UPDATE: Red Sox did not submit bid for Japanese shortstop Hiroyuki Nakajima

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UPDATE II: Gordon Edes of ESPN Boston was told by a Red Sox official that they did not post a bid for Nakajima. That makes three denials, if you include the Giants and Brewers. Does anybody want this guy? We’ll soon find out.

UPDATE: Nothing confirmed yet, but Sponichi indicates that the Red Sox may have the top bid for Nakajima. We should know officially within the next 24 hours.

12:15 PM: Patrick Newman of NPB Tracker passes along word from the Japanese media that the Seibu Lions will accept the highest bid for Hiroyuki Nakajima and that an official announcement is expected tomorrow.

If the highest bid is indeed accepted, the winning team will be granted an exclusive 30-day negotiating window to agree on a contract.

No word on who may have submitted a bid, but the Giants and Brewers have been ruled out. Mets manager Terry Collins hinted last night that he would love to have Nakajima in his lineup, though that was likely some wishful thinking on his part after losing shortstop Jose Reyes to the Marlins.

Nakajima, a 29-year-old shortstop, is a .302 career hitter in Japan and has surpassed at least 16 home runs and 15 stolen bases in each of the last four seasons. He batted .297/.354/.433 with 16 home runs, 100 RBI and 21 stolen bases this past season.

Jeff Wilpon reminds Mets fans that insuring David Wright “is not cheap”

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It’s can’t be easy being a Mets fan. Your team plays in the biggest city in America and should, theoretically, have big payrolls and always be in contention. They aren’t, however, partially because of horrendous luck and ill-timed injuries, partially because of poor baseball decisions and partially because the team’s ownership got taken down by a Ponzi scheme that, one would think anyway, sophisticated businessmen would recognize as a Ponzi scheme. We’ll leave that go, though.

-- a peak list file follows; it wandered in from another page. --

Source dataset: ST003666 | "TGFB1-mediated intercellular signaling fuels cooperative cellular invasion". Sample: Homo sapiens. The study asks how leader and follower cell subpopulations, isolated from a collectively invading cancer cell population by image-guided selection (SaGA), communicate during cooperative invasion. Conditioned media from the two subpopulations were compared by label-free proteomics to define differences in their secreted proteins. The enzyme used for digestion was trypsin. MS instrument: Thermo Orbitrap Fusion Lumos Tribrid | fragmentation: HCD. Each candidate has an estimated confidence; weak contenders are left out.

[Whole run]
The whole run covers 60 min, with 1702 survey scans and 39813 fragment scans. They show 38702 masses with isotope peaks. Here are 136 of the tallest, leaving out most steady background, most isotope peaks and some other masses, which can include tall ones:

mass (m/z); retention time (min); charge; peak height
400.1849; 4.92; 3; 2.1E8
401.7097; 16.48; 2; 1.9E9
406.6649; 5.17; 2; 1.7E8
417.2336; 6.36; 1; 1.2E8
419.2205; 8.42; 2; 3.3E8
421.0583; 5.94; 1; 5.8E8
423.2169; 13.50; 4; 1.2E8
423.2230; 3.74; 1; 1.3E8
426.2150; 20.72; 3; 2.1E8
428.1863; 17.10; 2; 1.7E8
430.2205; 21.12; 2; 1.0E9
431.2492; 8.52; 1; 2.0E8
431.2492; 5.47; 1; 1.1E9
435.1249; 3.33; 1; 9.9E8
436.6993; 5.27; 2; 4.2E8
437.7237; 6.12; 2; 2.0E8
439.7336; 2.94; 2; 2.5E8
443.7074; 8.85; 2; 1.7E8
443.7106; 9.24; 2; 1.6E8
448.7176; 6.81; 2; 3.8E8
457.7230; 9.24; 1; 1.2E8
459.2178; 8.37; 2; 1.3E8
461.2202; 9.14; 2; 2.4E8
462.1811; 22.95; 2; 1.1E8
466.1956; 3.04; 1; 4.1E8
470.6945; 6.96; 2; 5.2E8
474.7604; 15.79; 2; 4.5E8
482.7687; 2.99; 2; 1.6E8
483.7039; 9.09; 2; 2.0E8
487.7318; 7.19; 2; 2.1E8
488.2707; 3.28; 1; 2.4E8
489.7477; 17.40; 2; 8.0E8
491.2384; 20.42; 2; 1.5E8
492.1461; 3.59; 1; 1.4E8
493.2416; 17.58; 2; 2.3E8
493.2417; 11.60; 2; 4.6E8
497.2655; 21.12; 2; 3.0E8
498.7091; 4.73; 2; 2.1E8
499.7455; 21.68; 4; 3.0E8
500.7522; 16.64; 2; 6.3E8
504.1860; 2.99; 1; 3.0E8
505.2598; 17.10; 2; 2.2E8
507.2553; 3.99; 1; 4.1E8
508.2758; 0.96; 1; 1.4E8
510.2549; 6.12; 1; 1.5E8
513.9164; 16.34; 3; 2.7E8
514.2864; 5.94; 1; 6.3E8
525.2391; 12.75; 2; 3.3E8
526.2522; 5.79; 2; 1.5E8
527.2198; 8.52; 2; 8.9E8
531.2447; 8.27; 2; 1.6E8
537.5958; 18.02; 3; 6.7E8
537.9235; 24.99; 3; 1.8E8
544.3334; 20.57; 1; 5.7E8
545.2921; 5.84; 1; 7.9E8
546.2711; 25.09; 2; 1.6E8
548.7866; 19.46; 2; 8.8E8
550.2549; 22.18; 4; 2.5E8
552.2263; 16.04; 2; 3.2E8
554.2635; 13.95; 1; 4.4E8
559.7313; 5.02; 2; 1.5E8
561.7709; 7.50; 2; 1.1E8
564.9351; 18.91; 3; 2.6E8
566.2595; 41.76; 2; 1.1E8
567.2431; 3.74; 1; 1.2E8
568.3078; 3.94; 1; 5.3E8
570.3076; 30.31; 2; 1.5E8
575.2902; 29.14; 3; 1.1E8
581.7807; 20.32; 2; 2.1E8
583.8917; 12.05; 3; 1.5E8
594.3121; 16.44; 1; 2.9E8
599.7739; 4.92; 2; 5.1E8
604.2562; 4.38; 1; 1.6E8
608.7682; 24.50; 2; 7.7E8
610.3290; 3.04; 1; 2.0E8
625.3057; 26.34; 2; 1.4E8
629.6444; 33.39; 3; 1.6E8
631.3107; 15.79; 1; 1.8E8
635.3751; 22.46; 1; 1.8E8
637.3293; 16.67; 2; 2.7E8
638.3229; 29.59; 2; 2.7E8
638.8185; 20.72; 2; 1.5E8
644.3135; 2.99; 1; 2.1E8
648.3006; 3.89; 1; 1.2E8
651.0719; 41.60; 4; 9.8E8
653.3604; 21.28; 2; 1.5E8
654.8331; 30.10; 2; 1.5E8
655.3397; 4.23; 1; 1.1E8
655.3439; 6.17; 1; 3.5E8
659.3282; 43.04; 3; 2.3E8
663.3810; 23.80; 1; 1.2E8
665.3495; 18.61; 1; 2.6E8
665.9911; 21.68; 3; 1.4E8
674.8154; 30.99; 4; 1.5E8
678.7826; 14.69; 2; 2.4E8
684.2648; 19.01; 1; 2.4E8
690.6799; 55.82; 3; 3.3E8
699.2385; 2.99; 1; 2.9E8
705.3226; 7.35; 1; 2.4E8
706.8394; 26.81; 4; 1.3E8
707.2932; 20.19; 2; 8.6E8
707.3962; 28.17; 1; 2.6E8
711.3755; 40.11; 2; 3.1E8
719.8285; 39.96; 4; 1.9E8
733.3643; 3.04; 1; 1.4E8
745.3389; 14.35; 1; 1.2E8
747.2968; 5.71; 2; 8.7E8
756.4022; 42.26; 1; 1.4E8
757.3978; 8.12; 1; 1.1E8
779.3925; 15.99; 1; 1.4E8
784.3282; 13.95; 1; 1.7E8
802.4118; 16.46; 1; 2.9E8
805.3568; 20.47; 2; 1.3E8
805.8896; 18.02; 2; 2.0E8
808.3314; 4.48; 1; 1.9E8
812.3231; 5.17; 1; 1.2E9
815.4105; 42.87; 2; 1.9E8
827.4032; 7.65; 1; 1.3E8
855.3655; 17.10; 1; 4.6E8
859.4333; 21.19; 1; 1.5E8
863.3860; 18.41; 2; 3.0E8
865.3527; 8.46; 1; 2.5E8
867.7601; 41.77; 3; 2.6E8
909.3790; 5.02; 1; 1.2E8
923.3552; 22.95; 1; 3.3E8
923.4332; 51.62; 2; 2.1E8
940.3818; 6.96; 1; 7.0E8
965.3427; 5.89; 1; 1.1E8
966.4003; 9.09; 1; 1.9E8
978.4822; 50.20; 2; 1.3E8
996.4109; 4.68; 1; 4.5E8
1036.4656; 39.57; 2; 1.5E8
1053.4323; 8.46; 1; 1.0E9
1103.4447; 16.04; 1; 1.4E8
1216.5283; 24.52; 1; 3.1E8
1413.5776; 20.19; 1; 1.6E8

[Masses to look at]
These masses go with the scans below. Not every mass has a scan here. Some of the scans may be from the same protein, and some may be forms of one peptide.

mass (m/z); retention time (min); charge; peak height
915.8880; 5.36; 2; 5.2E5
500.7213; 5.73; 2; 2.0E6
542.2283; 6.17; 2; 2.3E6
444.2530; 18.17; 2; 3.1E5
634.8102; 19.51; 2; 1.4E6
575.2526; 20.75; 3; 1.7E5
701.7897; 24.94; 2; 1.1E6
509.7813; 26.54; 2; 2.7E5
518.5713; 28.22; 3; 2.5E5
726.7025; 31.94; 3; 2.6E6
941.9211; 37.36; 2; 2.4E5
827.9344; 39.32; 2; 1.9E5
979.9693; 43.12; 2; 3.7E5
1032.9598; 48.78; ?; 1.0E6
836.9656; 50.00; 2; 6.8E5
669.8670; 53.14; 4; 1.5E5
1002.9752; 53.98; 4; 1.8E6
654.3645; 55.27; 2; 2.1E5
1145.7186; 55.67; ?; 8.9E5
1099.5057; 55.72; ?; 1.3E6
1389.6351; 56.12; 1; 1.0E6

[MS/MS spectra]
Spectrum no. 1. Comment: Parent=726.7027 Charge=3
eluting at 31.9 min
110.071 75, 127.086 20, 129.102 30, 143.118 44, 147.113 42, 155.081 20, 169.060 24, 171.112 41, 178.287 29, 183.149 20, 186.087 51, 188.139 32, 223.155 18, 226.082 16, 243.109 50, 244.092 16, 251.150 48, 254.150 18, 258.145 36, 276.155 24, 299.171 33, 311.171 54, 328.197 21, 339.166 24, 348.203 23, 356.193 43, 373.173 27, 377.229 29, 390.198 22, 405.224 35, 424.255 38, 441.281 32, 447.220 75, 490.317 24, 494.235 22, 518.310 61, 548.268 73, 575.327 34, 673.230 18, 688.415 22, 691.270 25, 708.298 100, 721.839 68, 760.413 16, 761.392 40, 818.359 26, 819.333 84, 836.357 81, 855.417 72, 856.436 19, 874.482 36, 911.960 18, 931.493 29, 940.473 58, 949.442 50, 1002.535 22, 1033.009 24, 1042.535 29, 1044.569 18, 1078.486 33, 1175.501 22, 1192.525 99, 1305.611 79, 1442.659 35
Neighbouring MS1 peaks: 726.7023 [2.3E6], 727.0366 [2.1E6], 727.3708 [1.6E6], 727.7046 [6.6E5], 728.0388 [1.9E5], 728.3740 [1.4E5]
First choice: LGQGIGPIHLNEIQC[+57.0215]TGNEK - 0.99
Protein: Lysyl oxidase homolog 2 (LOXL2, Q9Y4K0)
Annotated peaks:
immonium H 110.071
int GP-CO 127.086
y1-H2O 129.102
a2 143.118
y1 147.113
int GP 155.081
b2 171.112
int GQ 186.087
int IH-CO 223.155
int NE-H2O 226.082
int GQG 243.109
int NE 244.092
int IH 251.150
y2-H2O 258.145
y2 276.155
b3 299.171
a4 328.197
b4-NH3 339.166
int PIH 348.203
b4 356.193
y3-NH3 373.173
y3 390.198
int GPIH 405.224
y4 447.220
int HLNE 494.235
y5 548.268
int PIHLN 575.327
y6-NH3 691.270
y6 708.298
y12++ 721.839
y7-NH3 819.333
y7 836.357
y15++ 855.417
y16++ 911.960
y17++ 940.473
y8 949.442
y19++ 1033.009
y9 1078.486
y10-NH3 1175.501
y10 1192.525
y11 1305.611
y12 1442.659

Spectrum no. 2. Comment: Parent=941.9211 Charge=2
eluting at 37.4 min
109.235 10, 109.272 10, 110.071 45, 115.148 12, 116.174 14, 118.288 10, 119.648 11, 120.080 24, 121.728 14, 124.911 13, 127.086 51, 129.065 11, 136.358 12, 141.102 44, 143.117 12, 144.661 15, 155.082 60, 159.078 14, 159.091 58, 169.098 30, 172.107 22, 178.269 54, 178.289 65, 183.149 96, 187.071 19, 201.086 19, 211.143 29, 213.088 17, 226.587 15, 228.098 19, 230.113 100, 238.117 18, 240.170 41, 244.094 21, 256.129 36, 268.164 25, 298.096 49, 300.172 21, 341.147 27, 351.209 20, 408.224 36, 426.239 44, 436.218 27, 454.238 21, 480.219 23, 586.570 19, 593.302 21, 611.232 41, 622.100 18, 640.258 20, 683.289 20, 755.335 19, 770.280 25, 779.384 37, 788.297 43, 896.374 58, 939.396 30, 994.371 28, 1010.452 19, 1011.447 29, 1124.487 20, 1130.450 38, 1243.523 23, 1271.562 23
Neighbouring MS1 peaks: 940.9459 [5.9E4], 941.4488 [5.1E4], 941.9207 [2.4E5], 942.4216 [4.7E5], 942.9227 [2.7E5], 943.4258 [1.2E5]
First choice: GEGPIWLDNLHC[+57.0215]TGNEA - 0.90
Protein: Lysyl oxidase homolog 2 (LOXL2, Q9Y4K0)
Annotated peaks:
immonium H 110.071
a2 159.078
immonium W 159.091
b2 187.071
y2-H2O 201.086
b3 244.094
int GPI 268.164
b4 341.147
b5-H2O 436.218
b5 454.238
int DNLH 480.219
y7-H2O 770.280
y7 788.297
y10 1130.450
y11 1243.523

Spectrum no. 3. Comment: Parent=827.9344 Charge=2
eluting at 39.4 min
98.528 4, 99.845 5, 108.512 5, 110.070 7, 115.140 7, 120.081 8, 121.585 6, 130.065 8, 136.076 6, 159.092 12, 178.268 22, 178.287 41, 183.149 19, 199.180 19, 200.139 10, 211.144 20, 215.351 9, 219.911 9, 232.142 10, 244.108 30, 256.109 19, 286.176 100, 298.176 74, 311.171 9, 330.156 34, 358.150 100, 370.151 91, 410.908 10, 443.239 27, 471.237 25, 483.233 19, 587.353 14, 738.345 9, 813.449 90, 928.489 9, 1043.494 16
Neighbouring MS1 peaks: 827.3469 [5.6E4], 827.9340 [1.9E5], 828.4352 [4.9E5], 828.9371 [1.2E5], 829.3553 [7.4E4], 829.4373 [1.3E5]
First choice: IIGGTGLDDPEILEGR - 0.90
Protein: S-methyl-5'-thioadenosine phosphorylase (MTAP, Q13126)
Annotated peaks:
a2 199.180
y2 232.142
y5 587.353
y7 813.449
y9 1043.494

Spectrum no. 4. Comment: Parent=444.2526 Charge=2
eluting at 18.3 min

What Mets fans are left with are (a) occasional windows of contention, such as we saw in 2014-16; (b) times of frustrating austerity on the part of ownership when, one would hope anyway, some money would be spent; (c) an inordinate focus on tabloidy and scandalous nonsense which just always seems to surround the club; and (c) a lot of disappointment.

You can file this latest bit under any of or many of the above categories, but it is uniquely Mets.

Team president Jeff Wilpon spoke to the press this afternoon about team payroll. In talking about payroll, David Wright‘s salary was included despite the fact that he may never play again and despite the fact that insurance is picking up most of the tab. Wilpon’s comment:

I’m guessing every team has a line item, someplace, about the costs of insurance. They’re businesses after all, and all businesses have to deal with that. They do not talk about it as a barrier to spending more money on players to the press, however, as they likely know that fans want to be told a story of hope and baseball-driven decisions heading into a new season and do not want to hear about all of the reasons the club will not spend any money despite sitting in a huge market.

This doesn’t change a thing about what the Mets were going to do or not do, but it does have the added bonus of making Mets fans roll their eyes and ask themselves what they did to deserve these owners. And that, more than almost anything, is the essence of Mets fandom these days.